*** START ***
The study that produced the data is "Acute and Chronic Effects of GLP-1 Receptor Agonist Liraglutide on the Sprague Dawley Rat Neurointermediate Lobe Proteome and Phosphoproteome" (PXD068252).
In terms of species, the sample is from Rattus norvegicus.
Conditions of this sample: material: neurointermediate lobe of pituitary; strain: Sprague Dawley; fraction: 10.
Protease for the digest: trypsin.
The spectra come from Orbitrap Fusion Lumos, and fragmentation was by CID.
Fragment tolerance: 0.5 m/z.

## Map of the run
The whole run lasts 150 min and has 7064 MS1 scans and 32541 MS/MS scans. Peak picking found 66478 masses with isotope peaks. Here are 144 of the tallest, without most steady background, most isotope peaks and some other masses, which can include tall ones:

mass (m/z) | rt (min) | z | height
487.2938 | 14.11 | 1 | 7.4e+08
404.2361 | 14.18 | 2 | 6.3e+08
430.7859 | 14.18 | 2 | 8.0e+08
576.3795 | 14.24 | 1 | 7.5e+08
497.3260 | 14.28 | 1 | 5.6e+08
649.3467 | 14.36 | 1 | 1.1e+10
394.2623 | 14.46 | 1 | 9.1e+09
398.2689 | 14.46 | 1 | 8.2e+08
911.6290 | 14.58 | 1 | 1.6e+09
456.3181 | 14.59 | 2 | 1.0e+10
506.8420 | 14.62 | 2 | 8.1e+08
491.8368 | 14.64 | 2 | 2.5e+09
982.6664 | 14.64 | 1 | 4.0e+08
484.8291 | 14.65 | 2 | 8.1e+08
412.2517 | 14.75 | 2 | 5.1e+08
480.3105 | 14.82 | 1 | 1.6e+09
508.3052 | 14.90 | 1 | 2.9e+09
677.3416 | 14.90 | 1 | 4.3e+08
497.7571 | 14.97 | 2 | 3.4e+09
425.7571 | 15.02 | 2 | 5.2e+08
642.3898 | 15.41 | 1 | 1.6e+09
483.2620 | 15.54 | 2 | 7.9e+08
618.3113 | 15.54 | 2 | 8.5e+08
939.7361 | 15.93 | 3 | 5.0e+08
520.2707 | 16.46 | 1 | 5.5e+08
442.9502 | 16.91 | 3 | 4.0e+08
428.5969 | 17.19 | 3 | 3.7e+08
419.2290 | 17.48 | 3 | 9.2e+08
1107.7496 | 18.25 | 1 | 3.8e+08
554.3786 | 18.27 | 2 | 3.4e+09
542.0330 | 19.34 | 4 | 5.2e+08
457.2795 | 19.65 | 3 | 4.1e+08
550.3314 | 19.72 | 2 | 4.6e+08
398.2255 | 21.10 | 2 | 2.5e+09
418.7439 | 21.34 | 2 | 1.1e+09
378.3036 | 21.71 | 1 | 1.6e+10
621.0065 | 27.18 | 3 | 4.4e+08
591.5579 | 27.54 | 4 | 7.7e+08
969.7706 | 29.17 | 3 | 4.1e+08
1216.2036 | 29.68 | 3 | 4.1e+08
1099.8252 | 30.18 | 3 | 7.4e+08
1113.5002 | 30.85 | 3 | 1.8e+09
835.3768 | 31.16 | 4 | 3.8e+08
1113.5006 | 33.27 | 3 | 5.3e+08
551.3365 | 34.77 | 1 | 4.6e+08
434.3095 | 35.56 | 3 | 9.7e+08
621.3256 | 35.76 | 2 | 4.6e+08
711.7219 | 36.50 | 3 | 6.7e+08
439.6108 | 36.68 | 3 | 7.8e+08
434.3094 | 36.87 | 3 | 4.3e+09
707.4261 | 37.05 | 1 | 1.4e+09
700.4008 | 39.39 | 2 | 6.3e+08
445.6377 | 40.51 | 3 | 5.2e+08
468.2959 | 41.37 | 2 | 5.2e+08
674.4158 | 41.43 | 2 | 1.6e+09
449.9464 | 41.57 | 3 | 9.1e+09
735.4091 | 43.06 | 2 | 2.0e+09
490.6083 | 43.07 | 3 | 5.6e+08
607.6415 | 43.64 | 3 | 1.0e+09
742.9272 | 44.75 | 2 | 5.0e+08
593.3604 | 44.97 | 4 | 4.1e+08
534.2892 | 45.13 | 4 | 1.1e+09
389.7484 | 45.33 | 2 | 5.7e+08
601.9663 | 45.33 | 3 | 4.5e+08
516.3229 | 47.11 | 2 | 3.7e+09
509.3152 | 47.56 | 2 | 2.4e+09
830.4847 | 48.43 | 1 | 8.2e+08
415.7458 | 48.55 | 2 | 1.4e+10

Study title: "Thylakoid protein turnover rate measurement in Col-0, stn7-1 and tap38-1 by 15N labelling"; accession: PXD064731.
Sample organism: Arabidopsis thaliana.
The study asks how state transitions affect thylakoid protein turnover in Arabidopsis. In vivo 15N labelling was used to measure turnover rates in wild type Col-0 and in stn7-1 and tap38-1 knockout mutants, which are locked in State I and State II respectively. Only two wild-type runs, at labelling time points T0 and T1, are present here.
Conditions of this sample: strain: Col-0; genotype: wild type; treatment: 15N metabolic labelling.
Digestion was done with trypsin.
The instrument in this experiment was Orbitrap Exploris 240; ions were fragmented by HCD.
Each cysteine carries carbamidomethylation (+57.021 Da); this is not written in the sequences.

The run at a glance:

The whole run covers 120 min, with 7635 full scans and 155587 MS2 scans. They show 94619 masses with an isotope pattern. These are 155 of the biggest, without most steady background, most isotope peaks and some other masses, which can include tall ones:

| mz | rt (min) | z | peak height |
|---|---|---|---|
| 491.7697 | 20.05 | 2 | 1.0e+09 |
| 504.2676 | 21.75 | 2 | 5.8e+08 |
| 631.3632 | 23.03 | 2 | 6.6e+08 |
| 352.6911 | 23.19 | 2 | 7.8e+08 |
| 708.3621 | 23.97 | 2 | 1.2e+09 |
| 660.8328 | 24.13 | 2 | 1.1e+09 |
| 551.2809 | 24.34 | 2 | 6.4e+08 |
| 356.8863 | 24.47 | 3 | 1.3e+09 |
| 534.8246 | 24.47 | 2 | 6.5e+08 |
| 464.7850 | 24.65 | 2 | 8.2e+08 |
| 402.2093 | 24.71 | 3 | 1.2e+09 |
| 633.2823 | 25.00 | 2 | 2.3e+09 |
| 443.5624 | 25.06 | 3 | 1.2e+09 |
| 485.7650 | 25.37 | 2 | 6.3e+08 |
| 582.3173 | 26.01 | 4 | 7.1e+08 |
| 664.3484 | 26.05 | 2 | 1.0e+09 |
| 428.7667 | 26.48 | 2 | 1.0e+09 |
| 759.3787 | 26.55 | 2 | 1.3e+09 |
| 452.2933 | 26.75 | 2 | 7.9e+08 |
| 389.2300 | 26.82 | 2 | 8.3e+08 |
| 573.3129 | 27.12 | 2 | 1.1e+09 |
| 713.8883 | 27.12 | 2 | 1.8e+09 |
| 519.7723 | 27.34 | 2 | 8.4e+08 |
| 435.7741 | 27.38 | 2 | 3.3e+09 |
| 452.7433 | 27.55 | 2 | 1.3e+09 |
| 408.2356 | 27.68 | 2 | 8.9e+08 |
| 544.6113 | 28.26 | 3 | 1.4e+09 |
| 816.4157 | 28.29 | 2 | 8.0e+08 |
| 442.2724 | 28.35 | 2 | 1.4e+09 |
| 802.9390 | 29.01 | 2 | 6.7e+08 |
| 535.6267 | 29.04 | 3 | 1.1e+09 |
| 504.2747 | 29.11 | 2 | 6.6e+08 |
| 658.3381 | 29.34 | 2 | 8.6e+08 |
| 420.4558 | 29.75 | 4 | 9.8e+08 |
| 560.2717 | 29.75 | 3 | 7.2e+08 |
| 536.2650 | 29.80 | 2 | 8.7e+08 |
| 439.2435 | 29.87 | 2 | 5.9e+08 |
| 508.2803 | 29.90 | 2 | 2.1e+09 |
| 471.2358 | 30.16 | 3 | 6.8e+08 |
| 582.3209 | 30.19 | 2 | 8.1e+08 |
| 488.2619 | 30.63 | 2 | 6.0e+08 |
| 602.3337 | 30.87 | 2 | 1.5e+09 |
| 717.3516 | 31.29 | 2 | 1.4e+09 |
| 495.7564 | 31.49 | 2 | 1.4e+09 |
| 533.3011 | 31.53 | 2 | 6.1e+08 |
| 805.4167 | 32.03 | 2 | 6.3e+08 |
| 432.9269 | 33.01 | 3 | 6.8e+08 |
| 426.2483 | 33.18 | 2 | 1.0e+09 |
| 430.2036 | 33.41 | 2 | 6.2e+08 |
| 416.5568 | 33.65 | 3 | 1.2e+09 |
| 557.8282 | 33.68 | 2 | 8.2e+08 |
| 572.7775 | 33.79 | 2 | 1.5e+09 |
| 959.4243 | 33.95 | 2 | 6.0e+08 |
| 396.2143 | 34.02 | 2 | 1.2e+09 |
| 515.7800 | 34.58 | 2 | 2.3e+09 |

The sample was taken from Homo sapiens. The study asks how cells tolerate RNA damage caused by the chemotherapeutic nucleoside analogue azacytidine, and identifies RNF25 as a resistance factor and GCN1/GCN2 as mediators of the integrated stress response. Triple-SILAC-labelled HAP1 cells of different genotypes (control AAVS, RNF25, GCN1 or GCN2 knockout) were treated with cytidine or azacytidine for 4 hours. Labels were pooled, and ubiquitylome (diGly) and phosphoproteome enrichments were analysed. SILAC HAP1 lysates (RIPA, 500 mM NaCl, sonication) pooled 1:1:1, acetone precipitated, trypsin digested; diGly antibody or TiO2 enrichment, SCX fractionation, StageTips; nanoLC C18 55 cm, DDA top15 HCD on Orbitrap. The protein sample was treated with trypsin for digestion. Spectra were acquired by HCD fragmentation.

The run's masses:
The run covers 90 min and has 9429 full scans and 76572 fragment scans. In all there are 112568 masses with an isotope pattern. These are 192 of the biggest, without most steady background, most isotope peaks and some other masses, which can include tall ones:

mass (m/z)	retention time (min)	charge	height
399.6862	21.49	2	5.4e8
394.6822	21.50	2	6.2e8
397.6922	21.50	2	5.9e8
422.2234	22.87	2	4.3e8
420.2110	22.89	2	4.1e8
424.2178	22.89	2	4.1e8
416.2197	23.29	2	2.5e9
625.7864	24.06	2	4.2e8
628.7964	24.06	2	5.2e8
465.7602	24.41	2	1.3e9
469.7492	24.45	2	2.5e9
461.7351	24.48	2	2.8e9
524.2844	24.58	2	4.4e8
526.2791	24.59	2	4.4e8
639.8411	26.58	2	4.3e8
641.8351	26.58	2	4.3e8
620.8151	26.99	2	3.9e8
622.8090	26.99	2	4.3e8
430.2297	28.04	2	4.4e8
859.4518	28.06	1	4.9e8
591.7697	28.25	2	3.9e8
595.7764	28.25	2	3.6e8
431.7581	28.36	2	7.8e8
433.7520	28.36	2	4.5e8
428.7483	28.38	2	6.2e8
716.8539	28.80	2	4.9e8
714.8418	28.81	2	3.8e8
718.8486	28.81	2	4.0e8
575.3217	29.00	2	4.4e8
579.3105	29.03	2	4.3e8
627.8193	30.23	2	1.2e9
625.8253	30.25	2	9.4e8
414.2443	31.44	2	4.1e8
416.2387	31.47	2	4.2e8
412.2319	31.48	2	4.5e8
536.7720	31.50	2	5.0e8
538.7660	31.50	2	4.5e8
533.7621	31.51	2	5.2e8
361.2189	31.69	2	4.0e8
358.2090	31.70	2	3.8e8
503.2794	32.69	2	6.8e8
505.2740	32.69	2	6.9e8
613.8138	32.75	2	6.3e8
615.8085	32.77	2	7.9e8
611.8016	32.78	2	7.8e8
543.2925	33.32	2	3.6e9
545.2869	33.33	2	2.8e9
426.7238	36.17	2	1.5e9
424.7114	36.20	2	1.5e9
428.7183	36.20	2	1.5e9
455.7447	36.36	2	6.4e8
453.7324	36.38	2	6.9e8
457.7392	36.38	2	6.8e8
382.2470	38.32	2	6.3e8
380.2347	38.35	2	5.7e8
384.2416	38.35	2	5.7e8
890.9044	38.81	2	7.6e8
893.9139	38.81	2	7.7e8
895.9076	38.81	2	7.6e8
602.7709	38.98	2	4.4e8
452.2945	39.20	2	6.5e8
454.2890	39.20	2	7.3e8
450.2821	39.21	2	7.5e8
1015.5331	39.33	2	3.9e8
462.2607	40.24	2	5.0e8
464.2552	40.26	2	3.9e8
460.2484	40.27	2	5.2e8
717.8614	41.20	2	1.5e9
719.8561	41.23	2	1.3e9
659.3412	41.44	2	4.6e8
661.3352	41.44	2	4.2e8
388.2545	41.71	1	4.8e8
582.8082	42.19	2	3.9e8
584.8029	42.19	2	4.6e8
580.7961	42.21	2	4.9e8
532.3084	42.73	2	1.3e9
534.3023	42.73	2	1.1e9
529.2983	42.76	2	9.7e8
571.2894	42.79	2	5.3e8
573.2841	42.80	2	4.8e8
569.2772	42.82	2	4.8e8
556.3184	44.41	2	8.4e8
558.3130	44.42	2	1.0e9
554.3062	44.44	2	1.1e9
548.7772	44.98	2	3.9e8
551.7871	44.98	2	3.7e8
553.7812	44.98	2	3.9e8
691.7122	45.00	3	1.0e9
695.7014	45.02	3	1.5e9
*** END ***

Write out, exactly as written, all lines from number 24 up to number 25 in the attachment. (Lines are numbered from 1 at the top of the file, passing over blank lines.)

412.2517 | 14.75 | 2 | 5.1e+08
480.3105 | 14.82 | 1 | 1.6e+09